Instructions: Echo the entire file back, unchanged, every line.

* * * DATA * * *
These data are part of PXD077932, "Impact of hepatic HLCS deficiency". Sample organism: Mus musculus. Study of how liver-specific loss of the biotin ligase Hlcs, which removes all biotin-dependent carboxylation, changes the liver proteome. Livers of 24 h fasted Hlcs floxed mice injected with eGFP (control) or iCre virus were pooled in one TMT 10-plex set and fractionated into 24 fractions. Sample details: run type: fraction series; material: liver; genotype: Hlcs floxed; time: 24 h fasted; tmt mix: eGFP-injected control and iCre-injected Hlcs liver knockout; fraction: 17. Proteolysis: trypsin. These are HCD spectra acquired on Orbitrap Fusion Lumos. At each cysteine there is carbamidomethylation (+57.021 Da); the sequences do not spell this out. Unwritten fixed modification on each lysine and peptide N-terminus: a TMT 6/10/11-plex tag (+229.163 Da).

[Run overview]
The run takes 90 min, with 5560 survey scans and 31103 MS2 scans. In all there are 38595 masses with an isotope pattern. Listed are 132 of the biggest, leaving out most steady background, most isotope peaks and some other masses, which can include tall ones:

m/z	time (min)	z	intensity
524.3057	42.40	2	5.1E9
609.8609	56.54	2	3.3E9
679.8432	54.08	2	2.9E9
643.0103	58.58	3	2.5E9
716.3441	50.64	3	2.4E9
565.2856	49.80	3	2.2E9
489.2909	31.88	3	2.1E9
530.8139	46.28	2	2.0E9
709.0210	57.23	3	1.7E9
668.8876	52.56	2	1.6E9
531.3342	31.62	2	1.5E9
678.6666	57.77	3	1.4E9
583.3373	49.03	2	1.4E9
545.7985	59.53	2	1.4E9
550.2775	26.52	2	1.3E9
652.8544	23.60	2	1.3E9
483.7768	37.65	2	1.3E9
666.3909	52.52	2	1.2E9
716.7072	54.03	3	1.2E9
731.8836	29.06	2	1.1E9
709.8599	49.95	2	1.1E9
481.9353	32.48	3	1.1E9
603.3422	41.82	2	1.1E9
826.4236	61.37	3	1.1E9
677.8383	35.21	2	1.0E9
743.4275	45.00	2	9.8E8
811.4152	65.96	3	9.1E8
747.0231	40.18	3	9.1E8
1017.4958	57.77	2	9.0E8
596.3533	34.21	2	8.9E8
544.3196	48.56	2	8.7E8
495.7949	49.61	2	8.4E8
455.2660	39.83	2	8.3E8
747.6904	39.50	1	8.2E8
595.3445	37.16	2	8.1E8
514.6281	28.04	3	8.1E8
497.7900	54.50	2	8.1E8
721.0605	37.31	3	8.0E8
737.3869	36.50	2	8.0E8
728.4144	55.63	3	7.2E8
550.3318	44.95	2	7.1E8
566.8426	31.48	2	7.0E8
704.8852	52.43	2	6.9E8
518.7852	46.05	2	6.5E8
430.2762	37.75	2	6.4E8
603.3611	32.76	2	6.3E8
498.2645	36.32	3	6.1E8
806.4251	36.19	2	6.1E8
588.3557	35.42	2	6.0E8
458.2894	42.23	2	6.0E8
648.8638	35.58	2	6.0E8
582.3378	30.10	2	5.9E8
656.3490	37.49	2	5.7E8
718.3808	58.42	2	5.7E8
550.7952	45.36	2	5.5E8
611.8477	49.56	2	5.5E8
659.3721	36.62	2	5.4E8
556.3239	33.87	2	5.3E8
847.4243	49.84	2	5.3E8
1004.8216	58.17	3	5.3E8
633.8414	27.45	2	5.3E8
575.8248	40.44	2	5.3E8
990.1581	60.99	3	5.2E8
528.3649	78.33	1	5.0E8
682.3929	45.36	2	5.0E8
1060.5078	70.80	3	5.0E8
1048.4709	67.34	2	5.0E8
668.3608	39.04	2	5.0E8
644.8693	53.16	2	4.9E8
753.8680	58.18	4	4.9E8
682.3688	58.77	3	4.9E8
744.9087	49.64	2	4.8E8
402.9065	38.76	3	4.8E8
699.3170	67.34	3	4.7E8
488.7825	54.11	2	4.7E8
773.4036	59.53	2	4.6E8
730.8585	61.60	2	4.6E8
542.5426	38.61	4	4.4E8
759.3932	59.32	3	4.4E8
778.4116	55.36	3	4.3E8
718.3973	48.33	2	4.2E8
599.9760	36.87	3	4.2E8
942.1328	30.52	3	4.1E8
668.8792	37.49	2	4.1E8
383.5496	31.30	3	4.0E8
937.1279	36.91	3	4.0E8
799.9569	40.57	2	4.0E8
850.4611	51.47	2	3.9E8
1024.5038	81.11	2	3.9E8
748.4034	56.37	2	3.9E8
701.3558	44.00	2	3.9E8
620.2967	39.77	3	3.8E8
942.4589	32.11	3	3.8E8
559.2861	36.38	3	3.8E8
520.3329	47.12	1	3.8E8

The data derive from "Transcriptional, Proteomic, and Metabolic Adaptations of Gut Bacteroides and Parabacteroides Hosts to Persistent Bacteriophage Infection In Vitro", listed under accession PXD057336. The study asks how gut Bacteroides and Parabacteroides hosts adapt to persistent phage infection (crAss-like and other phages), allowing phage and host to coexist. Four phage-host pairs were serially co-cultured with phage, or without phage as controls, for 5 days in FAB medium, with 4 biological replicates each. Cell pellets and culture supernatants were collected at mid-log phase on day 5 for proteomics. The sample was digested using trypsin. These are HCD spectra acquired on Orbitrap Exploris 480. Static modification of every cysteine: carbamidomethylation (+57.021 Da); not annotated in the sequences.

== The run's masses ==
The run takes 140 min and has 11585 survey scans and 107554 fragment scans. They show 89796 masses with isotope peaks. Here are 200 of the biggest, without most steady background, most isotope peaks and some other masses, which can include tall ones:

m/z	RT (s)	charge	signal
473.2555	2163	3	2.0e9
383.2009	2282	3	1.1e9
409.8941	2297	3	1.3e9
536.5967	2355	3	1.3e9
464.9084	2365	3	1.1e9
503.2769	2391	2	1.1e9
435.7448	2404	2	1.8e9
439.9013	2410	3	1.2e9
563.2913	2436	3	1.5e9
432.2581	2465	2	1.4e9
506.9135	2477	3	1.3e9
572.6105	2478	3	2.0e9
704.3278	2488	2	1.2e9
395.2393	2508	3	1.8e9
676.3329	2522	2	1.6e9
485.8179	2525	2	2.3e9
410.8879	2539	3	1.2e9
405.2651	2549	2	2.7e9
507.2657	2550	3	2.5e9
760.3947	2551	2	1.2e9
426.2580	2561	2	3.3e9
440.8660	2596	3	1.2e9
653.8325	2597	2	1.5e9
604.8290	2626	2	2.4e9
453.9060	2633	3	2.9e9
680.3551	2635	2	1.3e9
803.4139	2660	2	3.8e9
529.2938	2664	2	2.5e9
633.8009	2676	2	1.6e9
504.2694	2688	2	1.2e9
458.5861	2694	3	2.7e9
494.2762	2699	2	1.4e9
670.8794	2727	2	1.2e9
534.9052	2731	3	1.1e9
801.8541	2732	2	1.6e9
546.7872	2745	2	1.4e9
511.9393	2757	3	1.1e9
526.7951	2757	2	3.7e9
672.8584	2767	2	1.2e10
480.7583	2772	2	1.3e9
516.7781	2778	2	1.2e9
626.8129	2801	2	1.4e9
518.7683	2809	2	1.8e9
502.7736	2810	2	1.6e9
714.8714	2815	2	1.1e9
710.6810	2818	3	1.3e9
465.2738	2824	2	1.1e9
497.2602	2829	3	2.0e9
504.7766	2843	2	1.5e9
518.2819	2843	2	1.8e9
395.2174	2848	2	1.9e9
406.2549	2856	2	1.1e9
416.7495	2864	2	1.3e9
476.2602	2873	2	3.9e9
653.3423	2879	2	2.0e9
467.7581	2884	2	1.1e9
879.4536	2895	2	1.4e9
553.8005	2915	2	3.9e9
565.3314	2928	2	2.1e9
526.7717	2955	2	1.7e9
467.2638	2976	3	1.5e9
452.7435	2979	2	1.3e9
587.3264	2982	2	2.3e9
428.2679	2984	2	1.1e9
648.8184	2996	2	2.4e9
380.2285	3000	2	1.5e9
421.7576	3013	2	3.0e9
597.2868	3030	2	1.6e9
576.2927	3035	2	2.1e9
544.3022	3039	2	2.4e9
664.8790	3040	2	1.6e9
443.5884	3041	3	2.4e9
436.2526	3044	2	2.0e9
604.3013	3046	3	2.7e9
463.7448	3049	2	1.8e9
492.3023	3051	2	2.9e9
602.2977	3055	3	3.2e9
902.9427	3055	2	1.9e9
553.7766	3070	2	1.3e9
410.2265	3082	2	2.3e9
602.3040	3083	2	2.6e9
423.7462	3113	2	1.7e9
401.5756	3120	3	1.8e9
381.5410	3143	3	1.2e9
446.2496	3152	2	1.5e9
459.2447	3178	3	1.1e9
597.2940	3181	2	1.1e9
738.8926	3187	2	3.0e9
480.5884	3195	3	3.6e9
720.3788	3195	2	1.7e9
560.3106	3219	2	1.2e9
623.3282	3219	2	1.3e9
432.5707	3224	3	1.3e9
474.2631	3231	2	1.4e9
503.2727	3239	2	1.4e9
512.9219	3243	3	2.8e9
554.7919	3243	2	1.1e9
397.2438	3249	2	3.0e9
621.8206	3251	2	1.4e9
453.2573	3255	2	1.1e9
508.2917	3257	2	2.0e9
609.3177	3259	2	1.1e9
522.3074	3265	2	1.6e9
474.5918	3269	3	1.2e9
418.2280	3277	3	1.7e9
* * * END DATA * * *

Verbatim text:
These data are part of PXD077932, "Impact of hepatic HLCS deficiency". Sample organism: Mus musculus. Study of how liver-specific loss of the biotin ligase Hlcs, which removes all biotin-dependent carboxylation, changes the liver proteome. Livers of 24 h fasted Hlcs floxed mice injected with eGFP (control) or iCre virus were pooled in one TMT 10-plex set and fractionated into 24 fractions. Sample details: run type: fraction series; material: liver; genotype: Hlcs floxed; time: 24 h fasted; tmt mix: eGFP-injected control and iCre-injected Hlcs liver knockout; fraction: 17. Proteolysis: trypsin. These are HCD spectra acquired on Orbitrap Fusion Lumos. At each cysteine there is carbamidomethylation (+57.021 Da); the sequences do not spell this out. Unwritten fixed modification on each lysine and peptide N-terminus: a TMT 6/10/11-plex tag (+229.163 Da).

[Run overview]
The run takes 90 min, with 5560 survey scans and 31103 MS2 scans. In all there are 38595 masses with an isotope pattern. Listed are 132 of the biggest, leaving out most steady background, most isotope peaks and some other masses, which can include tall ones:

m/z	time (min)	z	intensity
524.3057	42.40	2	5.1E9
609.8609	56.54	2	3.3E9
679.8432	54.08	2	2.9E9
643.0103	58.58	3	2.5E9
716.3441	50.64	3	2.4E9
565.2856	49.80	3	2.2E9
489.2909	31.88	3	2.1E9
530.8139	46.28	2	2.0E9
709.0210	57.23	3	1.7E9
668.8876	52.56	2	1.6E9
531.3342	31.62	2	1.5E9
678.6666	57.77	3	1.4E9
583.3373	49.03	2	1.4E9
545.7985	59.53	2	1.4E9
550.2775	26.52	2	1.3E9
652.8544	23.60	2	1.3E9
483.7768	37.65	2	1.3E9
666.3909	52.52	2	1.2E9
716.7072	54.03	3	1.2E9
731.8836	29.06	2	1.1E9
709.8599	49.95	2	1.1E9
481.9353	32.48	3	1.1E9
603.3422	41.82	2	1.1E9
826.4236	61.37	3	1.1E9
677.8383	35.21	2	1.0E9
743.4275	45.00	2	9.8E8
811.4152	65.96	3	9.1E8
747.0231	40.18	3	9.1E8
1017.4958	57.77	2	9.0E8
596.3533	34.21	2	8.9E8
544.3196	48.56	2	8.7E8
495.7949	49.61	2	8.4E8
455.2660	39.83	2	8.3E8
747.6904	39.50	1	8.2E8
595.3445	37.16	2	8.1E8
514.6281	28.04	3	8.1E8
497.7900	54.50	2	8.1E8
721.0605	37.31	3	8.0E8
737.3869	36.50	2	8.0E8
728.4144	55.63	3	7.2E8
550.3318	44.95	2	7.1E8
566.8426	31.48	2	7.0E8
704.8852	52.43	2	6.9E8
518.7852	46.05	2	6.5E8
430.2762	37.75	2	6.4E8
603.3611	32.76	2	6.3E8
498.2645	36.32	3	6.1E8
806.4251	36.19	2	6.1E8
588.3557	35.42	2	6.0E8
458.2894	42.23	2	6.0E8
648.8638	35.58	2	6.0E8
582.3378	30.10	2	5.9E8
656.3490	37.49	2	5.7E8
718.3808	58.42	2	5.7E8
550.7952	45.36	2	5.5E8
611.8477	49.56	2	5.5E8
659.3721	36.62	2	5.4E8
556.3239	33.87	2	5.3E8
847.4243	49.84	2	5.3E8
1004.8216	58.17	3	5.3E8
633.8414	27.45	2	5.3E8
575.8248	40.44	2	5.3E8
990.1581	60.99	3	5.2E8
528.3649	78.33	1	5.0E8
682.3929	45.36	2	5.0E8
1060.5078	70.80	3	5.0E8
1048.4709	67.34	2	5.0E8
668.3608	39.04	2	5.0E8
644.8693	53.16	2	4.9E8
753.8680	58.18	4	4.9E8
682.3688	58.77	3	4.9E8
744.9087	49.64	2	4.8E8
402.9065	38.76	3	4.8E8
699.3170	67.34	3	4.7E8
488.7825	54.11	2	4.7E8
773.4036	59.53	2	4.6E8
730.8585	61.60	2	4.6E8
542.5426	38.61	4	4.4E8
759.3932	59.32	3	4.4E8
778.4116	55.36	3	4.3E8
718.3973	48.33	2	4.2E8
599.9760	36.87	3	4.2E8
942.1328	30.52	3	4.1E8
668.8792	37.49	2	4.1E8
383.5496	31.30	3	4.0E8
937.1279	36.91	3	4.0E8
799.9569	40.57	2	4.0E8
850.4611	51.47	2	3.9E8
1024.5038	81.11	2	3.9E8
748.4034	56.37	2	3.9E8
701.3558	44.00	2	3.9E8
620.2967	39.77	3	3.8E8
942.4589	32.11	3	3.8E8
559.2861	36.38	3	3.8E8
520.3329	47.12	1	3.8E8

The data derive from "Transcriptional, Proteomic, and Metabolic Adaptations of Gut Bacteroides and Parabacteroides Hosts to Persistent Bacteriophage Infection In Vitro", listed under accession PXD057336. The study asks how gut Bacteroides and Parabacteroides hosts adapt to persistent phage infection (crAss-like and other phages), allowing phage and host to coexist. Four phage-host pairs were serially co-cultured with phage, or without phage as controls, for 5 days in FAB medium, with 4 biological replicates each. Cell pellets and culture supernatants were collected at mid-log phase on day 5 for proteomics. The sample was digested using trypsin. These are HCD spectra acquired on Orbitrap Exploris 480. Static modification of every cysteine: carbamidomethylation (+57.021 Da); not annotated in the sequences.

== The run's masses ==
The run takes 140 min and has 11585 survey scans and 107554 fragment scans. They show 89796 masses with isotope peaks. Here are 200 of the biggest, without most steady background, most isotope peaks and some other masses, which can include tall ones:

m/z	RT (s)	charge	signal
473.2555	2163	3	2.0e9
383.2009	2282	3	1.1e9
409.8941	2297	3	1.3e9
536.5967	2355	3	1.3e9
464.9084	2365	3	1.1e9
503.2769	2391	2	1.1e9
435.7448	2404	2	1.8e9
439.9013	2410	3	1.2e9
563.2913	2436	3	1.5e9
432.2581	2465	2	1.4e9
506.9135	2477	3	1.3e9
572.6105	2478	3	2.0e9
704.3278	2488	2	1.2e9
395.2393	2508	3	1.8e9
676.3329	2522	2	1.6e9
485.8179	2525	2	2.3e9
410.8879	2539	3	1.2e9
405.2651	2549	2	2.7e9
507.2657	2550	3	2.5e9
760.3947	2551	2	1.2e9
426.2580	2561	2	3.3e9
440.8660	2596	3	1.2e9
653.8325	2597	2	1.5e9
604.8290	2626	2	2.4e9
453.9060	2633	3	2.9e9
680.3551	2635	2	1.3e9
803.4139	2660	2	3.8e9
529.2938	2664	2	2.5e9
633.8009	2676	2	1.6e9
504.2694	2688	2	1.2e9
458.5861	2694	3	2.7e9
494.2762	2699	2	1.4e9
670.8794	2727	2	1.2e9
534.9052	2731	3	1.1e9
801.8541	2732	2	1.6e9
546.7872	2745	2	1.4e9
511.9393	2757	3	1.1e9
526.7951	2757	2	3.7e9
672.8584	2767	2	1.2e10
480.7583	2772	2	1.3e9
516.7781	2778	2	1.2e9
626.8129	2801	2	1.4e9
518.7683	2809	2	1.8e9
502.7736	2810	2	1.6e9
714.8714	2815	2	1.1e9
710.6810	2818	3	1.3e9
465.2738	2824	2	1.1e9
497.2602	2829	3	2.0e9
504.7766	2843	2	1.5e9
518.2819	2843	2	1.8e9
395.2174	2848	2	1.9e9
406.2549	2856	2	1.1e9
416.7495	2864	2	1.3e9
476.2602	2873	2	3.9e9
653.3423	2879	2	2.0e9
467.7581	2884	2	1.1e9
879.4536	2895	2	1.4e9
553.8005	2915	2	3.9e9
565.3314	2928	2	2.1e9
526.7717	2955	2	1.7e9
467.2638	2976	3	1.5e9
452.7435	2979	2	1.3e9
587.3264	2982	2	2.3e9
428.2679	2984	2	1.1e9
648.8184	2996	2	2.4e9
380.2285	3000	2	1.5e9
421.7576	3013	2	3.0e9
597.2868	3030	2	1.6e9
576.2927	3035	2	2.1e9
544.3022	3039	2	2.4e9
664.8790	3040	2	1.6e9
443.5884	3041	3	2.4e9
436.2526	3044	2	2.0e9
604.3013	3046	3	2.7e9
463.7448	3049	2	1.8e9
492.3023	3051	2	2.9e9
602.2977	3055	3	3.2e9
902.9427	3055	2	1.9e9
553.7766	3070	2	1.3e9
410.2265	3082	2	2.3e9
602.3040	3083	2	2.6e9
423.7462	3113	2	1.7e9
401.5756	3120	3	1.8e9
381.5410	3143	3	1.2e9
446.2496	3152	2	1.5e9
459.2447	3178	3	1.1e9
597.2940	3181	2	1.1e9
738.8926	3187	2	3.0e9
480.5884	3195	3	3.6e9
720.3788	3195	2	1.7e9
560.3106	3219	2	1.2e9
623.3282	3219	2	1.3e9
432.5707	3224	3	1.3e9
474.2631	3231	2	1.4e9
503.2727	3239	2	1.4e9
512.9219	3243	3	2.8e9
554.7919	3243	2	1.1e9
397.2438	3249	2	3.0e9
621.8206	3251	2	1.4e9
453.2573	3255	2	1.1e9
508.2917	3257	2	2.0e9
609.3177	3259	2	1.1e9
522.3074	3265	2	1.6e9
474.5918	3269	3	1.2e9
418.2280	3277	3	1.7e9